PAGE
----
Now, we're huge nerds, so of course we love statistics. The problem is that so far, predictive policing only interprets those stats like someone who doesn't know what numbers are, but is pretty sure they hate them. A ProPublica expose on COMPAS revealed that African-Americans were "45% more likely to be assigned higher risk scores than violent offenders." In one of their examples, an 18-year-old black kid who stole a scooter was assessed as a high risk to reoffend, while an adult white repeat offender with multiple armed robbery convictions was considered a low risk. The white guy ended up going back to jail, while the "high risk" kid hasn't reoffended.
Ultimately, COMPAS was no more accurate than a coin flip. But it was almost twice as likely to inaccurately label black people as high risk and whites as low risk. To be fair to its creators, COMPAS wasn't intended as a self-aware racist Twitter bot with a crazy amount of power; its bias was a product of the information fed to it. If you give a computer information full of racially charged issues and leading questions, then it's going to flag race as an issue.
This does have tangible effects. In one case, a man who stole a lawnmower made a plea deal that would send him to county jail for a year, followed by some supervision to help him sort his life out. Everyone seemed happy with the arrangement, but COMPAS declared him a high risk for future violent crime, so the judge threw out the plea and sentenced him to 18 months in a harsher state prison instead. And since we already know that longer stints in prison make people more likely to reoffend, Americans are slowly building the world's largest prison island. We're coming for that belt, Australia!
What's the best way to punish a teenager? Take away their phone? Ground them? How about making them do intense, military-style physical exercises while screaming at them? Plenty of people believe in the last option, judging by the dozens of quasi-military "correctional boot camps" found across America. Teenage boot camps operate on a mixture of intimidation and discipline, and are meant for everyone from repeat violent offenders to kids who won't stop being snarky about their dad's new girlfriend. Supposedly, they "strip [young offenders] down to bare bones and build them back up," which is a diplomatic way of saying "We'll probably kill 'em."
The stories of shocking abuse are seemingly endless. One Arizona teenager was forced to "eat mud and march in 100 degree heat," two separate teenagers died from heart attacks in South Dakota and Arizona again, one 16-year-old committed suicide in Florida, and a 14-year-old boy died after "drill instructors stuck ammonia tablets up his nose." The last example was so extreme that it prompted Governor Jeb Bush to ban boot camps in Florida. It turns out that military-style discipline only works if you also have military-style regulations and oversight, while the boot camp racket regulates itself about as well as the lemonade stand industry.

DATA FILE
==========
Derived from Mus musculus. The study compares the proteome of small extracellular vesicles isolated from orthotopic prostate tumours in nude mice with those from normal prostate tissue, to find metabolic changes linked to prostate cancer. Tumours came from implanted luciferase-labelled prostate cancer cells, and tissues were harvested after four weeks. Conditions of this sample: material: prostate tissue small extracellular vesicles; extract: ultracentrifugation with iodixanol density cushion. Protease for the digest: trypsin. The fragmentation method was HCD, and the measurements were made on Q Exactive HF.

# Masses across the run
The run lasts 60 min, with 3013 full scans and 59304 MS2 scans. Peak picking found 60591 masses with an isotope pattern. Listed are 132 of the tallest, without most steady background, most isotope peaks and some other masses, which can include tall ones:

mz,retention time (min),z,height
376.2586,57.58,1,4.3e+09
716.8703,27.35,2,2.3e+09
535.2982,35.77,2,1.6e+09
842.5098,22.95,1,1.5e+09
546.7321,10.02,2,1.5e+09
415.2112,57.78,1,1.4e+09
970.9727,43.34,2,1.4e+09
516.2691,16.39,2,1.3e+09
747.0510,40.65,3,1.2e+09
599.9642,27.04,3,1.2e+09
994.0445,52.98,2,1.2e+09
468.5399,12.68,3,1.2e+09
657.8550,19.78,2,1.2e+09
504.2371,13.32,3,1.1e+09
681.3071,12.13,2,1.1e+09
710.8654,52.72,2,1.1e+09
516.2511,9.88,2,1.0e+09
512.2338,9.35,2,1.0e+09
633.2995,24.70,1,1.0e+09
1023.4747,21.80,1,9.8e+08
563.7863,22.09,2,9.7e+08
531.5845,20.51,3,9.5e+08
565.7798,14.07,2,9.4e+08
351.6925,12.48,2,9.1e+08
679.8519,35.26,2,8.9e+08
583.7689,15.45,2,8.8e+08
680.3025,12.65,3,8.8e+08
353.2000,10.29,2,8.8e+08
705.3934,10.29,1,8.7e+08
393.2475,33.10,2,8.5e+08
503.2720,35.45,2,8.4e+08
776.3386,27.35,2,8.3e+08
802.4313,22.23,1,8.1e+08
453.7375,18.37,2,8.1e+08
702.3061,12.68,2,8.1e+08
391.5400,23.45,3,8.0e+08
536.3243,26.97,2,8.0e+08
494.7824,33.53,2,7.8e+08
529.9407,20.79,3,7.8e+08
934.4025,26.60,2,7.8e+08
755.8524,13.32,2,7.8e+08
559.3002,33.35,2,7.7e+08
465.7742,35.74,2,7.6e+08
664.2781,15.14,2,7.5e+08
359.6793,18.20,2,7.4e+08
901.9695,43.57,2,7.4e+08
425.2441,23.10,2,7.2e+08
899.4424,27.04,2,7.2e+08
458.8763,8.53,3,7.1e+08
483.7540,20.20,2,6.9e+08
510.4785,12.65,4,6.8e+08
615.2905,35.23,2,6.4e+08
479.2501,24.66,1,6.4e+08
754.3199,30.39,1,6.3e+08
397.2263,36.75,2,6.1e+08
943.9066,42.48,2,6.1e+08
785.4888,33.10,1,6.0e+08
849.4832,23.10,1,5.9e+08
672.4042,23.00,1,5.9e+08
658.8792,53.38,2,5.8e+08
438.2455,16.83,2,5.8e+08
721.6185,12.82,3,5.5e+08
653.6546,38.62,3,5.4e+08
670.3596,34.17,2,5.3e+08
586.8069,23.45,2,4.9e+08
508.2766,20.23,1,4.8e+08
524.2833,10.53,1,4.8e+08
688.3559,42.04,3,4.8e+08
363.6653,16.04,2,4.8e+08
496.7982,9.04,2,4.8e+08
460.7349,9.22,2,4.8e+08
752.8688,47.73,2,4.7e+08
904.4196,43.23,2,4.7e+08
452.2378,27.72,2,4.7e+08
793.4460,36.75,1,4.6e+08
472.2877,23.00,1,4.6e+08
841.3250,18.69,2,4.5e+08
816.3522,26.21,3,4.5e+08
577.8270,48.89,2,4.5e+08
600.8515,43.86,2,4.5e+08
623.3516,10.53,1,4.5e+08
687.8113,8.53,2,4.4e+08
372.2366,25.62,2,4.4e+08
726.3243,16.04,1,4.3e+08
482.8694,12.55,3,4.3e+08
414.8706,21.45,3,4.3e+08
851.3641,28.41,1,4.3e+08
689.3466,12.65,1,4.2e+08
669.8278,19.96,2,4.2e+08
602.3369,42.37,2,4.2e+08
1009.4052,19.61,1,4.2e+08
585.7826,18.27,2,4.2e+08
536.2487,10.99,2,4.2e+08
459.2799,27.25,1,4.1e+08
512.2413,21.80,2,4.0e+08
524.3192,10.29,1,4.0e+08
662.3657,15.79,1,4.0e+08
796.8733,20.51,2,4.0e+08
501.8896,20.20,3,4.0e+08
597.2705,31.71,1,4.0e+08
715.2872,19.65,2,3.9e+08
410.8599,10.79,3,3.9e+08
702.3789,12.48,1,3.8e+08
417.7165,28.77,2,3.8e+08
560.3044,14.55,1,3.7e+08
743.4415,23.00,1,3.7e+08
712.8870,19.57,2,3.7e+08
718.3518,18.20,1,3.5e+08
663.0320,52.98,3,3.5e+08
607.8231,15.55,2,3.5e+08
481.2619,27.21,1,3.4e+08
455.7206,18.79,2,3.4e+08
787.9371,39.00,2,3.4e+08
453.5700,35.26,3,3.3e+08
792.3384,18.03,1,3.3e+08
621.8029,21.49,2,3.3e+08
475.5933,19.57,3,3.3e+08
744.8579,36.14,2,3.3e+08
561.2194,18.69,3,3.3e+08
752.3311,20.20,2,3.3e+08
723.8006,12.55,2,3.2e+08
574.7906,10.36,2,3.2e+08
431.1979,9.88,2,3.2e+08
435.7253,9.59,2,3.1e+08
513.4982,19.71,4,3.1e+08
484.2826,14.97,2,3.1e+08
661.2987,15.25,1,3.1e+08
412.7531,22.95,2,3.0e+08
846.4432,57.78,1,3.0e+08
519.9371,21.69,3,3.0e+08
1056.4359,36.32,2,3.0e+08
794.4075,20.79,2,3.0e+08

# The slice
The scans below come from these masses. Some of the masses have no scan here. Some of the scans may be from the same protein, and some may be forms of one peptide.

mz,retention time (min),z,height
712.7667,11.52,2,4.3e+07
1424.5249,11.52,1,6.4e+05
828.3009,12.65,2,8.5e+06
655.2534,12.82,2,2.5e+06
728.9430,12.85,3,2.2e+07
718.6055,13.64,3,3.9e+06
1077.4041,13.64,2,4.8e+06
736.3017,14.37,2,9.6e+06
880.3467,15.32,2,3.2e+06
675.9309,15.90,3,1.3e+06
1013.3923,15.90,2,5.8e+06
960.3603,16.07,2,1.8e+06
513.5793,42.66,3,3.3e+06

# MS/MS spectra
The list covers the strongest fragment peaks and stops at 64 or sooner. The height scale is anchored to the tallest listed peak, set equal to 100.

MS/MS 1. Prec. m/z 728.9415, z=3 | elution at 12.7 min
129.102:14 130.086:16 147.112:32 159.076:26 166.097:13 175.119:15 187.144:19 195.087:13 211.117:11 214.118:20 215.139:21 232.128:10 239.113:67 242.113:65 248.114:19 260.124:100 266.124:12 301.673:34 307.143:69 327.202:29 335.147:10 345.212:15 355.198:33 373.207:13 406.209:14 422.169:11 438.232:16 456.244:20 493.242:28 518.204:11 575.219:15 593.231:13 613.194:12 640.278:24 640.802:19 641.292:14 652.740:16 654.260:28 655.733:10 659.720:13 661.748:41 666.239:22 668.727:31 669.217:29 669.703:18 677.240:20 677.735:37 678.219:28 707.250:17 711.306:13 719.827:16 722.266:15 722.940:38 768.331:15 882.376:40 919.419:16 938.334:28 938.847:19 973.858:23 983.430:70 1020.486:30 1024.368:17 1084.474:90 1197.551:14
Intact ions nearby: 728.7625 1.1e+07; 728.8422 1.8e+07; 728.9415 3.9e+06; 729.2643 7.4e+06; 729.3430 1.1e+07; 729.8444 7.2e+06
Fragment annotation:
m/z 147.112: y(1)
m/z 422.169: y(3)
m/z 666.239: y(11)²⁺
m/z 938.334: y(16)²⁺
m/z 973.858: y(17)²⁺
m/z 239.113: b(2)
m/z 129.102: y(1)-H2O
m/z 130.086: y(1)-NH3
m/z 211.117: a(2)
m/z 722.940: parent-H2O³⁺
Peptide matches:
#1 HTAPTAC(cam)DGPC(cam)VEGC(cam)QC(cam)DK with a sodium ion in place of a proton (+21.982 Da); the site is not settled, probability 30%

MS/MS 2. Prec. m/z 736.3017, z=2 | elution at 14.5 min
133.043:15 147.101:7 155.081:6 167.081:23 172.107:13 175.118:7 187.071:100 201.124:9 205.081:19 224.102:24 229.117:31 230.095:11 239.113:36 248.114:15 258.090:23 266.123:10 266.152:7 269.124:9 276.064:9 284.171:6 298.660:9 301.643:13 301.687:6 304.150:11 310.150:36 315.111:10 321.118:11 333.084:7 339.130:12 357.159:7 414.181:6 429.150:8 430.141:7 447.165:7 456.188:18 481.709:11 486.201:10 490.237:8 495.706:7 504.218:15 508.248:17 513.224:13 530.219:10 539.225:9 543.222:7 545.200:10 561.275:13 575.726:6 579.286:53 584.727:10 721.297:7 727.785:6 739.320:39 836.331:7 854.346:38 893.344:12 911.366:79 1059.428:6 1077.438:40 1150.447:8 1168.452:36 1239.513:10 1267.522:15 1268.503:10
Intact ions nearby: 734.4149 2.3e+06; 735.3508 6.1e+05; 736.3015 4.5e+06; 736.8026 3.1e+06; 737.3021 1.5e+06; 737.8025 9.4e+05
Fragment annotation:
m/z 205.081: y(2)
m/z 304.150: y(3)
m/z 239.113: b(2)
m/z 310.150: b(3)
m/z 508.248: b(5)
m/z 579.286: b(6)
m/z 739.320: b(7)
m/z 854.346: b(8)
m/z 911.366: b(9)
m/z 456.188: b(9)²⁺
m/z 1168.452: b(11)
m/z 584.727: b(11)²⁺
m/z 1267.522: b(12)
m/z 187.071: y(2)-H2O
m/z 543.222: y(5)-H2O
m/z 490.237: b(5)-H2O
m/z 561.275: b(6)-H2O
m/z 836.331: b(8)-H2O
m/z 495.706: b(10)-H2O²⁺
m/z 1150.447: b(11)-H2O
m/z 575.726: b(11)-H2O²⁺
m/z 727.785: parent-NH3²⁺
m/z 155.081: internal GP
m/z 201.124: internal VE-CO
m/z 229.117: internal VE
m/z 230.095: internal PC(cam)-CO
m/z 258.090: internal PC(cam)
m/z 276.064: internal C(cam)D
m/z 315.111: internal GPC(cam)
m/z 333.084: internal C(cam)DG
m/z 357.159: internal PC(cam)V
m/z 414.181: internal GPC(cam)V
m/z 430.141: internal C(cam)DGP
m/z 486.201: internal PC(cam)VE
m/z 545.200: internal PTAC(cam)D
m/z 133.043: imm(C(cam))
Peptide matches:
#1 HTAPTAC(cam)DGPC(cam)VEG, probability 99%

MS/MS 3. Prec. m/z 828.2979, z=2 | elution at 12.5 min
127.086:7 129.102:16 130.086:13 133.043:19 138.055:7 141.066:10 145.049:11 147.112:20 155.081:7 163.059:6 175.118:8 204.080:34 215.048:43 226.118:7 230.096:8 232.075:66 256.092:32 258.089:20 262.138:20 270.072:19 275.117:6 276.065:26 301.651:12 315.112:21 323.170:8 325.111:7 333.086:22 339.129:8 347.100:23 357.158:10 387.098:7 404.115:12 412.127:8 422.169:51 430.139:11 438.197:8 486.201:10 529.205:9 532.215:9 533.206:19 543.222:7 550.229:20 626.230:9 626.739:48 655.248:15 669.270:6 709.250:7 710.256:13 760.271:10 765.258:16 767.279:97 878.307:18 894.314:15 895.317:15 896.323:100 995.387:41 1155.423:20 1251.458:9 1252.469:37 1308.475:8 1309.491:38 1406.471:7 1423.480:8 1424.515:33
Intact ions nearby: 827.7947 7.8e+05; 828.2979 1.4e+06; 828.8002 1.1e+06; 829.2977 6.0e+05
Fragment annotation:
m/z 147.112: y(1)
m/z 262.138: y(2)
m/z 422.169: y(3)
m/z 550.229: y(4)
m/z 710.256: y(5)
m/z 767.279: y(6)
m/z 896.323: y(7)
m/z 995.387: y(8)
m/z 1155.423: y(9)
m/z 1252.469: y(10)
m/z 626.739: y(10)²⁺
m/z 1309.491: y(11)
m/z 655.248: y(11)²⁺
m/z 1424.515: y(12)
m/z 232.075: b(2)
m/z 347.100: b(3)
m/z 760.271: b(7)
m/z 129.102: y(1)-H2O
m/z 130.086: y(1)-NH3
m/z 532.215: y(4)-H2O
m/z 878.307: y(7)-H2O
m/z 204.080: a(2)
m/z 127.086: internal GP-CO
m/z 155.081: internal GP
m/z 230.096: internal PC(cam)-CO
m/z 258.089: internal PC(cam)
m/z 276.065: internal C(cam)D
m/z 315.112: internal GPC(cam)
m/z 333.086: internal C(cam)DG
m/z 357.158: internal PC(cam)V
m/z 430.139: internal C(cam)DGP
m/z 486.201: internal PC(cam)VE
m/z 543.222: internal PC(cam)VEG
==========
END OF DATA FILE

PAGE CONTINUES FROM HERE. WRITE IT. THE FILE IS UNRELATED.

As for the survivors, a 2001 review examined the results from ten studies on juvenile boot camps, and found that "there is no general reduction in recidivism attributable to [them]." Damn, who would have thought that straight up murdering children doesn't turn them into more productive members of society?
You know teenagers -- always smoking their jazz cigarettes and dancing their forbidden dances. We need a curfew just to be able to leave the house at night without some savage 17-year-old "crunking" us. So it's a good thing many cities have one. Over two million American teenagers were arrested for breaking curfew between 1994 and 2012, probably while trying to express their emotions through dance in an empty warehouse. The problem? Curfew laws are crazy racist. In 2011, 93 percent of people detained under New Orleans' curfew laws were African American. And in Minneapolis, 56 percent of kids charged under curfew laws were African American as opposed to 17 percent white -- even through Minneapolis is a predominately white city.
Minneapolis police don't have the best reputation on this kind of thing to begin with.
Also, one analysis of 12 studies concluded that curfews actually increase crime slightly. That's because the laws rely on the faulty assumption that teenagers can only commit crime at crime o'clock, whereas if they really want to spraypaint a giant boner on the side of the school, they can just as easily do that at 6 a.m. It's impossible to put a complete stop to juvenile crime unless the curfews run all day, at which point we've become a YA dystopia and a plucky young heroine will surely overthrow the government.
Expressing your emotions through dance is a good thing. Expressing them through painting is also good.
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For more good and bad crimefighting stories, check out 5 Police Cases That Basically Solved Crimes Using Magic and 6 Corrupt Police Forces That Didn't Even Pretend to Give AF.